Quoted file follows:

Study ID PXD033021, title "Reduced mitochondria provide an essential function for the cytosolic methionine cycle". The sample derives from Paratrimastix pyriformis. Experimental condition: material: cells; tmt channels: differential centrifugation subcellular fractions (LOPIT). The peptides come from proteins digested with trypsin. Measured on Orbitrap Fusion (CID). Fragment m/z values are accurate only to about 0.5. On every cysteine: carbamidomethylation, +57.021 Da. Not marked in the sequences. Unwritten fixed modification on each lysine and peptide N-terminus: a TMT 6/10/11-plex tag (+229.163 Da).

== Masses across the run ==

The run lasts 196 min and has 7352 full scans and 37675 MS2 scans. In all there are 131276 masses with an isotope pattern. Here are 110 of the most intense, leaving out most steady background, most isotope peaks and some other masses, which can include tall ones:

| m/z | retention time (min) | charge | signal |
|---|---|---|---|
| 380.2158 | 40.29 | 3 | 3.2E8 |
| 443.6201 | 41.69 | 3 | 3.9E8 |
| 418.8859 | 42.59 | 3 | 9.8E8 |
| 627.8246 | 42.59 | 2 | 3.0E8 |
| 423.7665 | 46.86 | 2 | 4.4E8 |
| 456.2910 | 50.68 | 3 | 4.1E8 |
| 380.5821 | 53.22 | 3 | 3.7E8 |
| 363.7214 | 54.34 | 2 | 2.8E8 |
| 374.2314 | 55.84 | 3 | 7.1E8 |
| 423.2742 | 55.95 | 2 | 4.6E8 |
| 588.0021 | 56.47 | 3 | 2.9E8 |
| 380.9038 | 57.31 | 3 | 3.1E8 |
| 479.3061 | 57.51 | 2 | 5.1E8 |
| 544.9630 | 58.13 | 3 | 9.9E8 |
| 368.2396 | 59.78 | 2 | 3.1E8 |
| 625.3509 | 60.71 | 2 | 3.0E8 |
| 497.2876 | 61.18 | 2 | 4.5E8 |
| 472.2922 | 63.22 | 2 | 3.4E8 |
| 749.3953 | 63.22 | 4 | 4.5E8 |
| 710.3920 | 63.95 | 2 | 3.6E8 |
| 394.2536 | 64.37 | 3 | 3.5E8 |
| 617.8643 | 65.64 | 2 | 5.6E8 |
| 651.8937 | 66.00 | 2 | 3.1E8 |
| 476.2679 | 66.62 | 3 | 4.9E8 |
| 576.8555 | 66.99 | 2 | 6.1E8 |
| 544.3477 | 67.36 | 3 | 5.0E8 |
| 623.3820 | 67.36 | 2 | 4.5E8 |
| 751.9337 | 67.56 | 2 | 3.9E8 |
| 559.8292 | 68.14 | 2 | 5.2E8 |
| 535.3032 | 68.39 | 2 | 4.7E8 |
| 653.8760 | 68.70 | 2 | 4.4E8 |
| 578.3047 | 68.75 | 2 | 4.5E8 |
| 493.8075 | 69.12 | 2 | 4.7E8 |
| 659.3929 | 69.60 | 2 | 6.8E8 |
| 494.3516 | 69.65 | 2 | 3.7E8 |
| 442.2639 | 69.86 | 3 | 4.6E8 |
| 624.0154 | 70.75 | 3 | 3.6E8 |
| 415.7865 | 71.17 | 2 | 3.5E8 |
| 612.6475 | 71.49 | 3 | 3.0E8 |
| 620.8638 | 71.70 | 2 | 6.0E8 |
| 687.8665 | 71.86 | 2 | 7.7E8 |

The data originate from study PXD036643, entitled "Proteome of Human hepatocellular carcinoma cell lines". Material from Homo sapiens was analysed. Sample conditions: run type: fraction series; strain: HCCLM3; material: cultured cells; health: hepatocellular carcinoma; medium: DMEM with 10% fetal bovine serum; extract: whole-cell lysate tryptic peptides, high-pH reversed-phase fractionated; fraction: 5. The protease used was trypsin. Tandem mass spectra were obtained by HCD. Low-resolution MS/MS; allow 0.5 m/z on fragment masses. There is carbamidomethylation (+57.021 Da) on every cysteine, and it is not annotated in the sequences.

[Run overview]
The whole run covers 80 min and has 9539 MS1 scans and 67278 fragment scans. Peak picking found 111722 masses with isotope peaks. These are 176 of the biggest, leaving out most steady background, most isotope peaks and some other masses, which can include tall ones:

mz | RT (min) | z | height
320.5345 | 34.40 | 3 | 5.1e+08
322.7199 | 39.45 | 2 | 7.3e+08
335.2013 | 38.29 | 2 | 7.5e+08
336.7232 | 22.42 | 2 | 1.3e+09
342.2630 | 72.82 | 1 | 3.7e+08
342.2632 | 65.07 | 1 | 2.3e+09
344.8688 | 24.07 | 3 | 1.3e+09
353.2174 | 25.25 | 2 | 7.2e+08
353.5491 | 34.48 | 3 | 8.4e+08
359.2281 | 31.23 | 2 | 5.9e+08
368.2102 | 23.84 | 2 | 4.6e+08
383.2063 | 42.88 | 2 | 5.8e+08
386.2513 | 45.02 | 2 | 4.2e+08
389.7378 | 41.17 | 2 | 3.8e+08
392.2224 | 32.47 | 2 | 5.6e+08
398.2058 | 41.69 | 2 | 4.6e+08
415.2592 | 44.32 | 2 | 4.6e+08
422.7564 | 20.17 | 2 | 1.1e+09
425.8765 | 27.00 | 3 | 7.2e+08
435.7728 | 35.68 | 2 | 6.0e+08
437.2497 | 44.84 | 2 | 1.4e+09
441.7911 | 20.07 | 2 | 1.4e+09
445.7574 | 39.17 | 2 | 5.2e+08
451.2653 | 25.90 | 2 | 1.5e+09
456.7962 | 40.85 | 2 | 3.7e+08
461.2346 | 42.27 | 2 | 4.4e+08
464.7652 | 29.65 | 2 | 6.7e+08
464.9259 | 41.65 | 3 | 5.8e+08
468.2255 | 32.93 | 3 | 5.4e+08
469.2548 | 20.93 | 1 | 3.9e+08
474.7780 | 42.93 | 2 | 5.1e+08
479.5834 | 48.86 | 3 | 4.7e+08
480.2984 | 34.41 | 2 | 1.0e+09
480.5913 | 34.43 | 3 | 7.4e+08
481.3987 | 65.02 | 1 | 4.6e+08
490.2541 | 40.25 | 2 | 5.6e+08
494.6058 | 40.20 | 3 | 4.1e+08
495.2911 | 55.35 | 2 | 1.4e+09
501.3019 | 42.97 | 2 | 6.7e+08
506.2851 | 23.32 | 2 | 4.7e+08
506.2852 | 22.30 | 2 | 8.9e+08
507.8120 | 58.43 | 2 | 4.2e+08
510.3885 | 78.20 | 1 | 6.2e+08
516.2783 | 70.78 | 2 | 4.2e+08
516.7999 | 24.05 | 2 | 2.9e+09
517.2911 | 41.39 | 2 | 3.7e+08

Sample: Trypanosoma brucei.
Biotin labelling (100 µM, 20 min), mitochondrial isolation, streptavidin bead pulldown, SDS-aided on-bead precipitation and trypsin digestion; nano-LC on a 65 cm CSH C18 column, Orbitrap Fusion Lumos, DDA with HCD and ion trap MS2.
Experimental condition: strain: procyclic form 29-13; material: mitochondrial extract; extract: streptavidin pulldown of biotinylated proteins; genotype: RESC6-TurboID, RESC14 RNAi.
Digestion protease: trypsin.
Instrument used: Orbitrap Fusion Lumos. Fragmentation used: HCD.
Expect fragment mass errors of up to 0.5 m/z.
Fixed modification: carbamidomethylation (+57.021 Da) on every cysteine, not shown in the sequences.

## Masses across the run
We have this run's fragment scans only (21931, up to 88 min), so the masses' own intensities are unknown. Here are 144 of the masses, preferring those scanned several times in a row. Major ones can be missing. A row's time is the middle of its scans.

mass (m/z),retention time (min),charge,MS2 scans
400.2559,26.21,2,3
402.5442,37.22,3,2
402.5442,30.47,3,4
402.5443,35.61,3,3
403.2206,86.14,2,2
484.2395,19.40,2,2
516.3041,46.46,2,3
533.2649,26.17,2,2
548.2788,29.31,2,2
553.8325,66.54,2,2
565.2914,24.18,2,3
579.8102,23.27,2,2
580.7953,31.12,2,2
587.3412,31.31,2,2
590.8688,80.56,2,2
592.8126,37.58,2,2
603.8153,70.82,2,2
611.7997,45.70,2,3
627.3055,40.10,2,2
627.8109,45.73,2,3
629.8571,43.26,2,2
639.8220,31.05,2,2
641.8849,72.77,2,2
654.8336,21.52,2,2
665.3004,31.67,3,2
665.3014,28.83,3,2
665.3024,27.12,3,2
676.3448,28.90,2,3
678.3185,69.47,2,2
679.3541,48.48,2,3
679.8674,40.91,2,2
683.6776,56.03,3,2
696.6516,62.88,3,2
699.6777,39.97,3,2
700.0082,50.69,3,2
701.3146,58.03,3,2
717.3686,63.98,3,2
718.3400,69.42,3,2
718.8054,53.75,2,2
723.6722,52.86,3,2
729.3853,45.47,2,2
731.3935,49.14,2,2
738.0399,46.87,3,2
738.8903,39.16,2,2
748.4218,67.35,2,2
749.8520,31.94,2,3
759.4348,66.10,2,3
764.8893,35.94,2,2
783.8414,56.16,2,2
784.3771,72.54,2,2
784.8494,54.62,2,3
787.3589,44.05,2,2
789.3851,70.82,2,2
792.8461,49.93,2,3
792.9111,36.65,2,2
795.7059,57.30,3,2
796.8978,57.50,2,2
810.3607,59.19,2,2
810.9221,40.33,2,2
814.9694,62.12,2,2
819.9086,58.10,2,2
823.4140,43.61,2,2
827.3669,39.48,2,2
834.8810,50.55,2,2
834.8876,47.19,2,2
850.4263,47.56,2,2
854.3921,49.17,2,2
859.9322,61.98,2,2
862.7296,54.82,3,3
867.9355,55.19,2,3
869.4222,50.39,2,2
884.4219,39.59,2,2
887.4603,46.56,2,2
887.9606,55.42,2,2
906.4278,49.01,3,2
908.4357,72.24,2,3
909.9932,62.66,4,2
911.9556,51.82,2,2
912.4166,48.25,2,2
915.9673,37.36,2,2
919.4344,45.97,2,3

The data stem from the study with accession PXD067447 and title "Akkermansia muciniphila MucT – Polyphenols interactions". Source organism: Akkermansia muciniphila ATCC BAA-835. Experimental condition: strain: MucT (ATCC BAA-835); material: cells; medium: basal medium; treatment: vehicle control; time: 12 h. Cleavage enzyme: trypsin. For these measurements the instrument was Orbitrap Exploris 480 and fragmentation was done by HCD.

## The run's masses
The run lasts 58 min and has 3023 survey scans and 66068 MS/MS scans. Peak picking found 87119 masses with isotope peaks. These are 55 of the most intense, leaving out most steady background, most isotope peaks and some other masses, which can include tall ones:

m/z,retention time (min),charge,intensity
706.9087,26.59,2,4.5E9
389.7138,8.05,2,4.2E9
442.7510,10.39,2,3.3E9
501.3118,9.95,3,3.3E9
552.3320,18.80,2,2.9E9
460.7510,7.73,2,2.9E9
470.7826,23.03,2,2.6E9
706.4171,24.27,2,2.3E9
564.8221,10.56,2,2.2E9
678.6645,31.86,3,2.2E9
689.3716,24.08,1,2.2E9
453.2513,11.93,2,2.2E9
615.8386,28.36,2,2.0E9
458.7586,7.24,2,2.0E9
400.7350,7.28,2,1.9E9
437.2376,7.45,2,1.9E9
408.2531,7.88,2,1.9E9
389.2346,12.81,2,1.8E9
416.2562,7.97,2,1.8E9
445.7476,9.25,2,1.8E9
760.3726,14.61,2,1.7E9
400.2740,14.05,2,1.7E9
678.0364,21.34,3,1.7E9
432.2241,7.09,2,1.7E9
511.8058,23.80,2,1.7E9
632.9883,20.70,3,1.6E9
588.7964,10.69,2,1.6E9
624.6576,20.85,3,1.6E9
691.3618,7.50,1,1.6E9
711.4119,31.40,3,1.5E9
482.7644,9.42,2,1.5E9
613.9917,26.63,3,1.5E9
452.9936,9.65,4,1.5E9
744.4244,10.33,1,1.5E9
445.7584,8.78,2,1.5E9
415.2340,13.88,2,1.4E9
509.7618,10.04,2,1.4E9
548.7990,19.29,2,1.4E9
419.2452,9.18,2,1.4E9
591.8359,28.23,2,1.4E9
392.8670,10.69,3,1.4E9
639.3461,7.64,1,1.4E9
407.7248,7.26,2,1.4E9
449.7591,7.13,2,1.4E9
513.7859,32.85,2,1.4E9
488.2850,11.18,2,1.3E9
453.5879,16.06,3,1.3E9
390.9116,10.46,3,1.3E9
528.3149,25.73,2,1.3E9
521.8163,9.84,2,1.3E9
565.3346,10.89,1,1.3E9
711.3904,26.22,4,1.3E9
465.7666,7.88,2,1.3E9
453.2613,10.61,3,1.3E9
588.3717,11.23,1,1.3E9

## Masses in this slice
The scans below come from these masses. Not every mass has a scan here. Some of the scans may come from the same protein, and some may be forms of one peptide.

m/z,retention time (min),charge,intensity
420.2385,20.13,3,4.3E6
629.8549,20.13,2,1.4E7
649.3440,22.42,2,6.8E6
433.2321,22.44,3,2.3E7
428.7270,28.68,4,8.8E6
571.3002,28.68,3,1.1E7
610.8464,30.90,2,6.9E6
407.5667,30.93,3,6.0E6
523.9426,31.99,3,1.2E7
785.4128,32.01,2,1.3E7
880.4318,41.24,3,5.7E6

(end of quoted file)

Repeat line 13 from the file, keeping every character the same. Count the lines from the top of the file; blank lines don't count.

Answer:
| 363.7214 | 54.34 | 2 | 2.8E8 |